As we've all started to figure out by now, our botanical-influenced aquariums are a lot more of a little slice of Nature that you're recreating in your home then they are just a "pet-holding container."

The botanical-method aquarium is a microcosm which depends upon botanical materials to impact the environment.

This microcosm consists of a myriad of life forms all levels and all sizes, ranging from our fishes, to small crustaceans, worms, and countless microorganisms. These little guys, the bacteria and Paramecium and the like, comprise what is known as the "microbiome" of our aquariums.

A "microbiome", by definition, is defined as "...a community of microorganisms (such as bacteria, fungi, and viruses) that inhabit a particular environment." (according to Merriam-Webster)

Now, sure, every aquarium has a microbiome to a certain extent:

We have the beneficial bacteria which facilitate the nitrogen cycle, and play an indespensible role in the function of our little worlds. The botanical-method aquarium is no different; in fact, this is where I start wondering...It's the place where my basic high school and college elective-course biology falls away, and you get into more complex aspects of aquatic ecology in aquariums.

Yet, it's important to at least understand this concept as it can relate to aquariums. It's worth doing a bit of research and pondering. It'll educate you, challenge you, and make you a better overall aquarist. In this little blog, we can't possibly cover every aspect of this- but we can touch on a few broad points that are really fascinating and impactful.

So much of this proces-and our understanding starts with...botanicals. 

With botanicals breaking down in the aquarium as a result of the growth of fungi and microorganisms, I can't help but wonder if they perform, to some extent, a role in the management-or enhancement-of the nitrogen cycle.

Yeah, you understand the nitrogen cycle, right?

How do botanicals impact this process? Or, more specifically, the microorganisms that they serve?

In other words, does having a bunch of leaves and other botanical materials in the aquarium foster a larger population of these valuable organisms, capable of processing organics- thus creating a more stable, robust biological filtration capacity in the aquarium? 

I believe that they do.

With a matrix of natural materials present, do the bacteria (and their biofilms- as we've discussed a number of times here) have not only a "substrate" and surface area upon which to attach and colonize, but an "on board" food source which they can utilize as needed?

Facultative bacteria, adaptable organisms which can use either dissolved oxygen or oxygen obtained from food materials such as sulfate or nitrate ions, would also be capable of switching to fermentation-or anaerobic respiration- if oxygen is absent.

Hmm...fermentation.

Well, that's likely another topic for another time. Let's focus on some of the other more "practical" aspects of this "biome" thing.

Like...food production for our fishes.

In the case of our fave aquatic habitats, like streams, ponds, and inundated forests, epiphytes, like biofilms and fungal mats are abundant, and many fishes will spend large amounts of time foraging the "biocover" on tree trunks, branches, leaves, and other botanical materials.

The biocover consists of stuff like algae, biofilms, and fungi. It provides sustenance for a large number of fishes all types.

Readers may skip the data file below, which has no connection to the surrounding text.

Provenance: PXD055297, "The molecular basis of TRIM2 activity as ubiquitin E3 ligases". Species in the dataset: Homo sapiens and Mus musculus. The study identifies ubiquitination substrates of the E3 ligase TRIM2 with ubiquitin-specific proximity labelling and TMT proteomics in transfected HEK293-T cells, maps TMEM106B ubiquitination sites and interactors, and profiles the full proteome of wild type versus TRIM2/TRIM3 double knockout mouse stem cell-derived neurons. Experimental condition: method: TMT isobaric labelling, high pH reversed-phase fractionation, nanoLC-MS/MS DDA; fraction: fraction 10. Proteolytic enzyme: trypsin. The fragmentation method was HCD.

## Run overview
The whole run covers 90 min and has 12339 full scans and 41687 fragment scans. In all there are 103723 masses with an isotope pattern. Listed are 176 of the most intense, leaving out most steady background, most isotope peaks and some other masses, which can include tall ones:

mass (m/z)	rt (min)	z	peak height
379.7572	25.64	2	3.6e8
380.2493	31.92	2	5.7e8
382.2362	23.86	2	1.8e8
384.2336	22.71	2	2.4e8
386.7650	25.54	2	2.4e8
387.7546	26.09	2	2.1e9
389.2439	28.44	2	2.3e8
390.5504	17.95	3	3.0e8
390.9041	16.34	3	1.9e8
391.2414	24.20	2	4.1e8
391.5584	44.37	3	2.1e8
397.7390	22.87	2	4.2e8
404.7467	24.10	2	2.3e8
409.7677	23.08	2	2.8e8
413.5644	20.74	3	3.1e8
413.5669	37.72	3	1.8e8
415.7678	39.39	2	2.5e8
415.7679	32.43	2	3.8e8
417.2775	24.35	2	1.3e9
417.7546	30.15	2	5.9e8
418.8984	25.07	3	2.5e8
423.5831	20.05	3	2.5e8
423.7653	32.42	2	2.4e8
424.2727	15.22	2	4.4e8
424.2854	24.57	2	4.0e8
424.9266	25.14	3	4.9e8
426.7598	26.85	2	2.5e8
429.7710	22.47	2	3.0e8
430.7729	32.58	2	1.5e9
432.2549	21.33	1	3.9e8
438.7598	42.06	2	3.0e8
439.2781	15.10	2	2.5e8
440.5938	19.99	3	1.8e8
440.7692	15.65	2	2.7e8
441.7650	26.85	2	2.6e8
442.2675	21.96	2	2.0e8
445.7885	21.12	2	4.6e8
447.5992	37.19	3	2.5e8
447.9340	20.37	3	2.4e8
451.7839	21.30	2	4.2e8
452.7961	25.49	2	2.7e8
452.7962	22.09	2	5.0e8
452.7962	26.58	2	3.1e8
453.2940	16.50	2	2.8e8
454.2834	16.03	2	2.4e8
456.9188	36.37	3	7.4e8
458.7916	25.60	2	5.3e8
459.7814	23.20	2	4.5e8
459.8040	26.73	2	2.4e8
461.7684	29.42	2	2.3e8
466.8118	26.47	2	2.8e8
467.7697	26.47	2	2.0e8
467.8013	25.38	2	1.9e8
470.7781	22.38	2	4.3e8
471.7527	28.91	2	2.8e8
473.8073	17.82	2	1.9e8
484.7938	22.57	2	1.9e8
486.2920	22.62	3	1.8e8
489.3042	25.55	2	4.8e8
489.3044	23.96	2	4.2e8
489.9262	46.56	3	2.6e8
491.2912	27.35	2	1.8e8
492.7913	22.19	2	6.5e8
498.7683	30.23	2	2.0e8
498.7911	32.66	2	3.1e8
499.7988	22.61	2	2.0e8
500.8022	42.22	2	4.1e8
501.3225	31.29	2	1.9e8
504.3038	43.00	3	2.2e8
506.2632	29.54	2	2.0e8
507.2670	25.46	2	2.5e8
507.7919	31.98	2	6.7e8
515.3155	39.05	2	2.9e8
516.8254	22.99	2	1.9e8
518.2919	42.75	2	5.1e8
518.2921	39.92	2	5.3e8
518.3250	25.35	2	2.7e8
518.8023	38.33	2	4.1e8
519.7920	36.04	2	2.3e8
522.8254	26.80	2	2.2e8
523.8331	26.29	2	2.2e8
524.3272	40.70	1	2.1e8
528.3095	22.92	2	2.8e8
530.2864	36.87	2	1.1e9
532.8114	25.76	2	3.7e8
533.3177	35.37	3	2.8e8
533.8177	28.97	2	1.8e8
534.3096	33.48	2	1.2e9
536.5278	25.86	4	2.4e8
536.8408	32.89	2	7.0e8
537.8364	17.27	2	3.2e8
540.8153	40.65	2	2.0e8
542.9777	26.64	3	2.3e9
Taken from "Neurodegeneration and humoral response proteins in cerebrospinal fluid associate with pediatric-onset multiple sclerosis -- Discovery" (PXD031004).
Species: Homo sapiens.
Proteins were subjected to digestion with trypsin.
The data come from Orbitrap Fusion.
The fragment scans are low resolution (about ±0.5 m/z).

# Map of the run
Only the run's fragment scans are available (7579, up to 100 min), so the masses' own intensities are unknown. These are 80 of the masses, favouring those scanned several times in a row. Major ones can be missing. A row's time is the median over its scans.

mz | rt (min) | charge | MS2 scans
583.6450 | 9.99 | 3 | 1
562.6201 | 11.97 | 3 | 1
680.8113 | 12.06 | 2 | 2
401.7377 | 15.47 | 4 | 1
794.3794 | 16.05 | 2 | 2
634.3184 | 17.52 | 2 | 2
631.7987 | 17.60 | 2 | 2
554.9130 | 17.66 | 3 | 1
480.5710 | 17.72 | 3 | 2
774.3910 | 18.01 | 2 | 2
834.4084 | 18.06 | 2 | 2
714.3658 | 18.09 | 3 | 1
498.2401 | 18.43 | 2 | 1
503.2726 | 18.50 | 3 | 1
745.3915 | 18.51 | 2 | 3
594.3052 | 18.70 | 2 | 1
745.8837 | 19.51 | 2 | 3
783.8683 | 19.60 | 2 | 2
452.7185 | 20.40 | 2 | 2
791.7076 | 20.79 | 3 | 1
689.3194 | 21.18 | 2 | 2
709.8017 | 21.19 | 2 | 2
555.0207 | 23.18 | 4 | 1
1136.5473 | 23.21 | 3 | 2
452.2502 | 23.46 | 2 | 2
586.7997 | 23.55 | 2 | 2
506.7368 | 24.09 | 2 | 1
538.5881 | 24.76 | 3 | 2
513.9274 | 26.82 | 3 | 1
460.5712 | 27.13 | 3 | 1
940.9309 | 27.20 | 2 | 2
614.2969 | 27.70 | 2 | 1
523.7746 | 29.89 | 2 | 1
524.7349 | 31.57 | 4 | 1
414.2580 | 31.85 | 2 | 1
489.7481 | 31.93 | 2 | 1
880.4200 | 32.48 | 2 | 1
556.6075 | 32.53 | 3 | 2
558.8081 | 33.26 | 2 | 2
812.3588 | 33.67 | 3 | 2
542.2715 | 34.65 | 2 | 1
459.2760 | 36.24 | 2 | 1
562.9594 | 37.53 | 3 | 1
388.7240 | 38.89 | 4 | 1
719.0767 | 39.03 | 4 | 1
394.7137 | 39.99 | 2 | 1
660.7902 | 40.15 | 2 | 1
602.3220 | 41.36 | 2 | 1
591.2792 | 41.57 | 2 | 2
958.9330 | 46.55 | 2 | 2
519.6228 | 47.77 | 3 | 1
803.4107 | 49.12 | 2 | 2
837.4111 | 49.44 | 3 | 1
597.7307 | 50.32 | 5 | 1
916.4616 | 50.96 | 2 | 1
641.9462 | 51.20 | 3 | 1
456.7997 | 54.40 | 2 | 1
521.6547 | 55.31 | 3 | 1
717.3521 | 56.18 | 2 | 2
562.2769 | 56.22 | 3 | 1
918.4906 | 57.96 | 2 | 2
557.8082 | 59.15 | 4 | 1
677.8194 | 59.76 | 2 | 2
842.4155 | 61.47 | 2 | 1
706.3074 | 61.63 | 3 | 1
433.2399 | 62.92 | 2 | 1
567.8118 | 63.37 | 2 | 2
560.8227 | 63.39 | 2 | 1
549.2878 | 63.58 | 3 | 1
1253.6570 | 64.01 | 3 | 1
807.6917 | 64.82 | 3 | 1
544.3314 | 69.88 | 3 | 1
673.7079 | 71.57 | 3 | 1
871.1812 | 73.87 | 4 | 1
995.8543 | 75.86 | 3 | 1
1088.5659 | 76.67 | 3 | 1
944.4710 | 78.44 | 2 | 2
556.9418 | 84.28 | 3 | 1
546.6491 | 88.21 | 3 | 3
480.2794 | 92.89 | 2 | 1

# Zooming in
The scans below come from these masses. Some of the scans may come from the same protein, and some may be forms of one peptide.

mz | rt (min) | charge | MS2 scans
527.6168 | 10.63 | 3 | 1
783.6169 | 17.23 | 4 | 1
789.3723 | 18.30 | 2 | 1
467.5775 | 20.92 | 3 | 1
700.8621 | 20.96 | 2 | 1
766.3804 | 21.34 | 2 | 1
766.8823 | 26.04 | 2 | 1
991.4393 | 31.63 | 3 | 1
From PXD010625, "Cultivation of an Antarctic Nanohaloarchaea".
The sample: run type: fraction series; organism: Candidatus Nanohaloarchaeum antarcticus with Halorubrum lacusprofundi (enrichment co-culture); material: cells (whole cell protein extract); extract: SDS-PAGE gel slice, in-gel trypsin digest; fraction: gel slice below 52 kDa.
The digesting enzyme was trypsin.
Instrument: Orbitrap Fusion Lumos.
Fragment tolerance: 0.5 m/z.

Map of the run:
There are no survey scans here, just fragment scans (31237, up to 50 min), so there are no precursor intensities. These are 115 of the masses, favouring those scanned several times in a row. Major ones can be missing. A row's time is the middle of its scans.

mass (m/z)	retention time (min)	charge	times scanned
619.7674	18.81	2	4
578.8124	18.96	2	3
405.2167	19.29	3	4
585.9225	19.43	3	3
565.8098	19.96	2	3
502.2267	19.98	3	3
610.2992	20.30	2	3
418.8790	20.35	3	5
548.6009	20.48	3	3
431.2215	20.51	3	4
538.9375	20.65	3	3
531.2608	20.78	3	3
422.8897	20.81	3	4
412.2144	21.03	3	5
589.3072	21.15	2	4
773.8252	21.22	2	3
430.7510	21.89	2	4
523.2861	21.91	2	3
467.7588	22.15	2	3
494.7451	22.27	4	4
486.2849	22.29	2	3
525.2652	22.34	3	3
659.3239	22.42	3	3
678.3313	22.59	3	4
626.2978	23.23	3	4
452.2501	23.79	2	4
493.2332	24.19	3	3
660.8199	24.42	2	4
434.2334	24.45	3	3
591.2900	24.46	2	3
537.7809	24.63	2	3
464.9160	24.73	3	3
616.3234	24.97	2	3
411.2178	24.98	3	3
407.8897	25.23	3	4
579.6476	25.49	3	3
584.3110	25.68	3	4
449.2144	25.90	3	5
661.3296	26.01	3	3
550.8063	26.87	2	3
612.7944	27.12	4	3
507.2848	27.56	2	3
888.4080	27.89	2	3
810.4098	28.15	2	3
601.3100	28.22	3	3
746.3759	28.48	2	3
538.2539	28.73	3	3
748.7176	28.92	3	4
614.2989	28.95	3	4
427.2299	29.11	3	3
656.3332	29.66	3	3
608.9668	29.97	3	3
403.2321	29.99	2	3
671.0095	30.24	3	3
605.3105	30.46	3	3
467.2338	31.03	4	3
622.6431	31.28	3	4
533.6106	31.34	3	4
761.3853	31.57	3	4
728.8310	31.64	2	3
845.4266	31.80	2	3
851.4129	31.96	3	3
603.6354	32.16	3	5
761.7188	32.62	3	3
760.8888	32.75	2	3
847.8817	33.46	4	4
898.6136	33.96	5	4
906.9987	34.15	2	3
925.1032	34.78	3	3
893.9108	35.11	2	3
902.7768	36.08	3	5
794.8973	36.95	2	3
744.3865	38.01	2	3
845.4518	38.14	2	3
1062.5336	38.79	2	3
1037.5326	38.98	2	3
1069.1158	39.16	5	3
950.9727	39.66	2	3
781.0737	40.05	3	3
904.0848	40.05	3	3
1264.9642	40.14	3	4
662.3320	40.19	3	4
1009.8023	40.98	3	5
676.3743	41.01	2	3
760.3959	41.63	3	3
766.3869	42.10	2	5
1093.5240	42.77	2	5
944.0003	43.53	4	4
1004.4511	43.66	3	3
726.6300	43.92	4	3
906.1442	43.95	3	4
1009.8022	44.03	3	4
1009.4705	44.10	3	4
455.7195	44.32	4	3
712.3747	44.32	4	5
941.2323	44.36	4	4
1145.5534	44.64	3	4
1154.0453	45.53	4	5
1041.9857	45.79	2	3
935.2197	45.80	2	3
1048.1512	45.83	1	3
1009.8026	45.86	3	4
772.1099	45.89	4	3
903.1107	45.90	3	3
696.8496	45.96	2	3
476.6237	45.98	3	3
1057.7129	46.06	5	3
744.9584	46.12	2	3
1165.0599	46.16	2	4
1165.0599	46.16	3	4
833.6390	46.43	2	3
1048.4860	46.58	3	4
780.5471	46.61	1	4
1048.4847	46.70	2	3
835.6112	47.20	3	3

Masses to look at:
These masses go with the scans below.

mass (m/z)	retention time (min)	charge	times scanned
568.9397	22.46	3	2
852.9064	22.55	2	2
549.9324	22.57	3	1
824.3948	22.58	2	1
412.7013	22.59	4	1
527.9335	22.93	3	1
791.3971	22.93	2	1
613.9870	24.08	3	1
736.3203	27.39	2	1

And of course, what happens in Nature also happens the aquarium- if we allow it to, right? And it can function in much the same way?

Yeah. I think that it can.

I think this means that we need to continue to foster the biological diversity of animals in our aquariums- embracing life at all levels- from bacteria to algae to fungi to crustaceans to worms, and ultimately, our fishes...All of which form the basis of a closed ecosystem, and perhaps a "food web" of sorts for our little aquatic microcosms.

It's a very interesting  concept- a fascinating field for research for aquarists, and we all have the opportunity to participate in this on a most intimate level by simply observing what's happening in our aquariums every day!

And facilitating this process is remarkably easy. It can be summarized easily in a few points. :

*Approach building an aquarium as if you are creating a biome.

*Foster the growth and development of a community of organisms at all levels.

*Allow these organisms to grow and multiply.

*Don't "edit" the growth of biofilms, fungal growths, and detritus.

Make mental shifts.

These mental shifts require us to embrace these steps, and the occurrences which happen as a result. Understanding that the botanicals and leaves which we add to our aquariums are not "aquascaping set pieces"; but rather that they are "biological facilitators"for the closed ecosystems we are creating is fundamental. These materials are being utilized and assimilated by the organisms which comprise the biome of our aquarium.

Therefore, they are transient. Ephemeral, actually-not permanent.

By accepting and embracing these changes and little "evolutions", we're helping to create really great functional representations of the compelling wild systems we love so much!

Leaf litter beds, in particular, tend to evolve the most, as leaves are among the most "ephemeral" or transient of botanical materials we use in our aquariums.  This is true in Nature, as well, as materials break down or are moved by currents, the structural dynamics of the features change.

New materials arrive constantly.

We have to adapt a new mindset when "aquascaping" with leaves- that being, the 'scape will "evolve" on its own and change constantly...Other than our most basic hardscape aspects- rocks and driftwood- the leaves and such will not remain exactly where we place them.